A smart-photo journey to the southern tip of Africa
Carefully, I peer over the cliff edge, shifting my weight slightly and adjusting my footing; with care, I watch for loose rocks and position myself. As I cast my eyes downwards, my view sweeps away past the drop below me and follows the easy contour of the foothills below the initial precipice. My gaze follows the downwards curve and over the city, whose hum is clearly audible even from this distance, and carries on to the peninsula, bathed in crisp morning light. Beyond that, a ring of golden-blue mountains frames my perspective.
As a photographer, my first reaction is to reach for my trusty, 20-year-old Leica M6 35mm Rangefinder. Loaded with a black-and-white roll of Kodak Tri-X, I take care with each frame, measuring the light and always double-checking the focus. As I glance in the viewfinder, a figure walks into the foreground and makes me think twice about shooting the frame. A tourist, wearing a colourful backpack/bumbag combo and ill-fitting head attire, his two arms stretched in front of him, has his eyes fixed on the small screen firmly clasped between his hands. A digital click announces the capture – a precursor to the inevitable review. All this with a Dh5,000 DSLR camera hanging unused round his neck.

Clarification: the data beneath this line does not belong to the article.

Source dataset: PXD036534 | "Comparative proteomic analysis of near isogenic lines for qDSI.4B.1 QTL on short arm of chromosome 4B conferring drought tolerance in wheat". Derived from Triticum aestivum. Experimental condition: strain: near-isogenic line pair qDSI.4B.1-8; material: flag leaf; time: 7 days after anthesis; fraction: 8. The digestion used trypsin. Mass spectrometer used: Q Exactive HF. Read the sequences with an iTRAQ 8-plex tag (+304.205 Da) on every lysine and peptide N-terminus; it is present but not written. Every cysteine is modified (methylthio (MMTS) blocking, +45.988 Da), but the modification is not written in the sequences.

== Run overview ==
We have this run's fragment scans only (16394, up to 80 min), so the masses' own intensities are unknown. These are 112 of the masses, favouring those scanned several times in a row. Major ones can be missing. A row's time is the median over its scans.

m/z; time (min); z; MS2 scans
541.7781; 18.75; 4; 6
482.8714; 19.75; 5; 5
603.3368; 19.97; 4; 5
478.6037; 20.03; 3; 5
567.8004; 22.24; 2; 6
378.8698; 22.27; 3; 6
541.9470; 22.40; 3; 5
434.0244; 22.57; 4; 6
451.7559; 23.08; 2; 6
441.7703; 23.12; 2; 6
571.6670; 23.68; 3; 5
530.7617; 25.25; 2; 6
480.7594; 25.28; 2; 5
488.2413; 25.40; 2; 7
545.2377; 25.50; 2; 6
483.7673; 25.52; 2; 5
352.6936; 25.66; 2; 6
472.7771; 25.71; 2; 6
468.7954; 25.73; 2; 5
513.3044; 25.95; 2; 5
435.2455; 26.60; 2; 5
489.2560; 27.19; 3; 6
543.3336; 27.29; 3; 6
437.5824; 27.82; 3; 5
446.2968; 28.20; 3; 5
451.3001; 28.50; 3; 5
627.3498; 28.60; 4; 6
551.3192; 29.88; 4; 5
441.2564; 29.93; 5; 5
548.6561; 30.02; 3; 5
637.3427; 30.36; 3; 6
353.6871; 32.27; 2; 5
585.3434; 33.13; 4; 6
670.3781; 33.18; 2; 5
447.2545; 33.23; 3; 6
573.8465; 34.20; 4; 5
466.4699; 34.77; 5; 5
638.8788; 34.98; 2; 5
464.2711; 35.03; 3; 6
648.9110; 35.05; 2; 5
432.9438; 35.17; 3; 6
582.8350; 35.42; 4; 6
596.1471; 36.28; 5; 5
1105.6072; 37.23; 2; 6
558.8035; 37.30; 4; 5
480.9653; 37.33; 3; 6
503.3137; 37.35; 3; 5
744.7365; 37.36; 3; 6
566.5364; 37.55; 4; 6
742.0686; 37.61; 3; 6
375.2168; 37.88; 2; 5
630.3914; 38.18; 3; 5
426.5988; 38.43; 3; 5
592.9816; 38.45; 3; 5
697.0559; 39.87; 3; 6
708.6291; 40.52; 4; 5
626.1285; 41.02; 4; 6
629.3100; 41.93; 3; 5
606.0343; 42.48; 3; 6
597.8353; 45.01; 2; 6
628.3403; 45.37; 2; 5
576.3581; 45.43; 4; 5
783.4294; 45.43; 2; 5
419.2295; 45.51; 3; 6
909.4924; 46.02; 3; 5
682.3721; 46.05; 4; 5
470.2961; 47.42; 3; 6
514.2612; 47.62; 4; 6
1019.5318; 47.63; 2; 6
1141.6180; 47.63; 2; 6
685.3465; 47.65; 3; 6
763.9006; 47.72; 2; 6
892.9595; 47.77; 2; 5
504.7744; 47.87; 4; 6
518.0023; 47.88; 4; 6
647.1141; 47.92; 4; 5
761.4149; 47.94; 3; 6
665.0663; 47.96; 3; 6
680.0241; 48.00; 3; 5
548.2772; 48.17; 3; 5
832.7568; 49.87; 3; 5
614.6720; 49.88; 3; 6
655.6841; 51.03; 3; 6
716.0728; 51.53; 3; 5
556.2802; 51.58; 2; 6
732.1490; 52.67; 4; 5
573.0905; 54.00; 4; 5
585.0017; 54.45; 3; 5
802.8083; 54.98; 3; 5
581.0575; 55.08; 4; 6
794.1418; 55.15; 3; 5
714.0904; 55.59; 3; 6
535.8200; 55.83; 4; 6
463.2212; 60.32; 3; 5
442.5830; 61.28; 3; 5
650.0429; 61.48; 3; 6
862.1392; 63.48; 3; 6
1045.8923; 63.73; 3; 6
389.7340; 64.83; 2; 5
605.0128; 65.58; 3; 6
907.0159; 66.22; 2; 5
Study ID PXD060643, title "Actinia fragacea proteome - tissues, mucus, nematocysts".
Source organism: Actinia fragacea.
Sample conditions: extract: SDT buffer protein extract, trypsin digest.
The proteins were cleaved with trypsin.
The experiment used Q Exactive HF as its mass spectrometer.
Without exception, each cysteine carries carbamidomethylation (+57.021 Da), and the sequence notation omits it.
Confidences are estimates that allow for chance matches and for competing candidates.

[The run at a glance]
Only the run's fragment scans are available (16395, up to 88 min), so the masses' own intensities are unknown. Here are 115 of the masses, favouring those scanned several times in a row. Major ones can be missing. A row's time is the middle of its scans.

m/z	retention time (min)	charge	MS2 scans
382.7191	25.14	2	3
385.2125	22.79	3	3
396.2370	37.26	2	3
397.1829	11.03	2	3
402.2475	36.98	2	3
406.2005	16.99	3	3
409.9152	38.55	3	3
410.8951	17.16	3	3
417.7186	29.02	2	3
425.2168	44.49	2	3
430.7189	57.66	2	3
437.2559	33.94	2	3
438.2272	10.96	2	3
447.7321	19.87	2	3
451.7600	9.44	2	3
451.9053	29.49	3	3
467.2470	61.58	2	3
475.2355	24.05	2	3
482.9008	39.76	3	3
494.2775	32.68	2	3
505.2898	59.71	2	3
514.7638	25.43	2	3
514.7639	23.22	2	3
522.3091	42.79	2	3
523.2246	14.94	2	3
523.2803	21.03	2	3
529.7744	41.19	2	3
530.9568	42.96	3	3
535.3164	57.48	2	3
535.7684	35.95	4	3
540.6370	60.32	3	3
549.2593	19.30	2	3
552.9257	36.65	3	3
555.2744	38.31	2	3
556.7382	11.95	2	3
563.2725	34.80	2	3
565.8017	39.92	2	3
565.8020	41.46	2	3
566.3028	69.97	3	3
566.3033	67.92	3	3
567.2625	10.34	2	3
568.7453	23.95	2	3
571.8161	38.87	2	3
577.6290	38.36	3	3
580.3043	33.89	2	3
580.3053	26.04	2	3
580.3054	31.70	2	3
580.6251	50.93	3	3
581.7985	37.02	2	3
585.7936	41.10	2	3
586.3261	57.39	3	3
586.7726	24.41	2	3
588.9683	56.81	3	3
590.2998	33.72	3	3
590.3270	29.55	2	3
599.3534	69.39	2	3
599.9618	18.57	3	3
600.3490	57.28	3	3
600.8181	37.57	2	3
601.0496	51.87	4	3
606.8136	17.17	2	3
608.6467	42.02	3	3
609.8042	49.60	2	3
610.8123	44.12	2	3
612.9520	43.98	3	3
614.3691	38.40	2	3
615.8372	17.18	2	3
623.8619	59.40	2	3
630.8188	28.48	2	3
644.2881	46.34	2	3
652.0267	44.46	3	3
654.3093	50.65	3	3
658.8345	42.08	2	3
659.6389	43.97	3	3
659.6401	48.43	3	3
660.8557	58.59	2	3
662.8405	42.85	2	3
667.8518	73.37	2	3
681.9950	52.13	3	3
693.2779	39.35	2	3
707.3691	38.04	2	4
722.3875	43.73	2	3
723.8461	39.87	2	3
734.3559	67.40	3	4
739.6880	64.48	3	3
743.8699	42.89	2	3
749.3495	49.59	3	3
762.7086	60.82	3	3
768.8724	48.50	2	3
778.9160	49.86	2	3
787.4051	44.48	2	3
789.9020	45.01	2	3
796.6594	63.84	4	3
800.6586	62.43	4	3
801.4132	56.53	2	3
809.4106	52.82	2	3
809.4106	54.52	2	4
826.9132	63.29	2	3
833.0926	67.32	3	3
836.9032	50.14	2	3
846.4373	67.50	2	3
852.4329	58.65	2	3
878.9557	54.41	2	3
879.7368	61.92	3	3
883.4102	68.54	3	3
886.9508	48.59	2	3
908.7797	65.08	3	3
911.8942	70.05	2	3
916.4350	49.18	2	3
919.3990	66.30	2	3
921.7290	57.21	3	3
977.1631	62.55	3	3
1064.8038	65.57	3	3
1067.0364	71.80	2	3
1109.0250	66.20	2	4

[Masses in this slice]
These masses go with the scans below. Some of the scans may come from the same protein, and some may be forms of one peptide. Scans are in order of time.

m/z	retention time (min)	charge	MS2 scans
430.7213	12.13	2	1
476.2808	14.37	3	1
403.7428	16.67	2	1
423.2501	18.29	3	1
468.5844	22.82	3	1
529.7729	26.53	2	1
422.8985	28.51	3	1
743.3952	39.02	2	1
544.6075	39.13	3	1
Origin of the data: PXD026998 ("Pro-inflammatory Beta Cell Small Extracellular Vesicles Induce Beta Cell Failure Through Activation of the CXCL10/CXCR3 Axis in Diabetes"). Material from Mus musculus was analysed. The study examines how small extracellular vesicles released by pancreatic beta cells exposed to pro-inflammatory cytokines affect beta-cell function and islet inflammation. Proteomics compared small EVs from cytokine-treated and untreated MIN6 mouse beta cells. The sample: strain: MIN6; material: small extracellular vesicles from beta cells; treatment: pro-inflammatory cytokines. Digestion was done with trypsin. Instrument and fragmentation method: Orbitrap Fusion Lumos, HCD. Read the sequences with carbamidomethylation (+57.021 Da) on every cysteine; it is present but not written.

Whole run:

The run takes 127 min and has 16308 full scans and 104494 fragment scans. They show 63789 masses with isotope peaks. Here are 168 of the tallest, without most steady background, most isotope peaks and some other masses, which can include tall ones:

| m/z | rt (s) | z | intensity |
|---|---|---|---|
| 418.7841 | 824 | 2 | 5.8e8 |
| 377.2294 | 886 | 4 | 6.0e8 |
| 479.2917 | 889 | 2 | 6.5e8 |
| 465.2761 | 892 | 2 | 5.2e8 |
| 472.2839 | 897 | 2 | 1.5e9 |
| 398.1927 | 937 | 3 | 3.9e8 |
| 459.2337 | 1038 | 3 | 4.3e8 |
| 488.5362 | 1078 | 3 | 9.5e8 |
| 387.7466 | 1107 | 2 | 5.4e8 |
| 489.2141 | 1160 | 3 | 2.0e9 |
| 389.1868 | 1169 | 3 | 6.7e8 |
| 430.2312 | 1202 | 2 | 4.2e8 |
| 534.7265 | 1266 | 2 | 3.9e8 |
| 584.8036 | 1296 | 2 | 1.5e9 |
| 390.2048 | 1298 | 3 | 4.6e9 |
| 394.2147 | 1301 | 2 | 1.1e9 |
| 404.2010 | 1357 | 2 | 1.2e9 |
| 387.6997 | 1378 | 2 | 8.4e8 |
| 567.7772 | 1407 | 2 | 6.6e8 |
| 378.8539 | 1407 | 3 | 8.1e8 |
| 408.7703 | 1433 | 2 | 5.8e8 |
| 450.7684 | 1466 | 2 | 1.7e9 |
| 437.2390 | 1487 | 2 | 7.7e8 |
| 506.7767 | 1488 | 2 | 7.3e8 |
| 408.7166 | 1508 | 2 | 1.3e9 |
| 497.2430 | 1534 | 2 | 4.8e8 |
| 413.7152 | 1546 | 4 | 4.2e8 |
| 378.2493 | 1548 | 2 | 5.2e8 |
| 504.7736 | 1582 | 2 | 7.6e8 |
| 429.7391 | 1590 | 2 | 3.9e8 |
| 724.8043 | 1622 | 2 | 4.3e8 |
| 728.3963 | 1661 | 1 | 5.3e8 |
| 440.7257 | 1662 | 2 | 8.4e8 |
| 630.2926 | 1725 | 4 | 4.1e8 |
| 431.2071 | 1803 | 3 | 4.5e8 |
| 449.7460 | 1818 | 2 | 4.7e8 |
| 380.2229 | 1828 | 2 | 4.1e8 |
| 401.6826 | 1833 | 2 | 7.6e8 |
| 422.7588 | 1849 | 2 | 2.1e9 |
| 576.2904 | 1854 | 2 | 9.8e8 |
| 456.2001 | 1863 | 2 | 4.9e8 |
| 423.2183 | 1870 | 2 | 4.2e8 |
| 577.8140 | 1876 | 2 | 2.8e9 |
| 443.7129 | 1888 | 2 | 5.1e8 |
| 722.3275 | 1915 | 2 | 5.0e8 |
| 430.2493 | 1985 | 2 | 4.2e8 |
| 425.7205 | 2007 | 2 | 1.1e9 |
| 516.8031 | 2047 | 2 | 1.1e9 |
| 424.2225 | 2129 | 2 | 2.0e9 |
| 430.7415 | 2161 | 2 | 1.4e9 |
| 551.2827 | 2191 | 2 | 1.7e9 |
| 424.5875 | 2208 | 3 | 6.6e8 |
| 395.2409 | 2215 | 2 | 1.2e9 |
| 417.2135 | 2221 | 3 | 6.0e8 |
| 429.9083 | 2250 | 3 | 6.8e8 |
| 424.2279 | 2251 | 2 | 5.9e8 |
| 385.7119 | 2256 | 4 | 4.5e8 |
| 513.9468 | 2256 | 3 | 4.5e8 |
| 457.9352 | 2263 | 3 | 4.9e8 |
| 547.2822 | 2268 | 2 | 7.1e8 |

I’m on top of Table Mountain, looking down at Cape Town in all its spring glory on a fine, sunny South African day. The light is beautiful. Microsoft/Lumia has invited me to my hometown, where it’s hosting a selection of Middle Eastern and North African journalists on a trip to the southern tip of Africa to experience some of its new devices.
I discard the Leica frame for a moment, at least until the tourist decides to walk away. Reaching into my pocket, I pull out my phone for the trip, a Lumia 930, which has a 20-megapixel camera, among other standout features. Unlocking the phone, I work my way through the menus and select the panorama app. With a couple of clicks, I end up with a sweeping panorama. This image is in full colour this time and ready to be shared at whim to any social-network platform of my choosing – perfect for inspiring jealousy in Facebook friends stuck in the office on a Tuesday morning.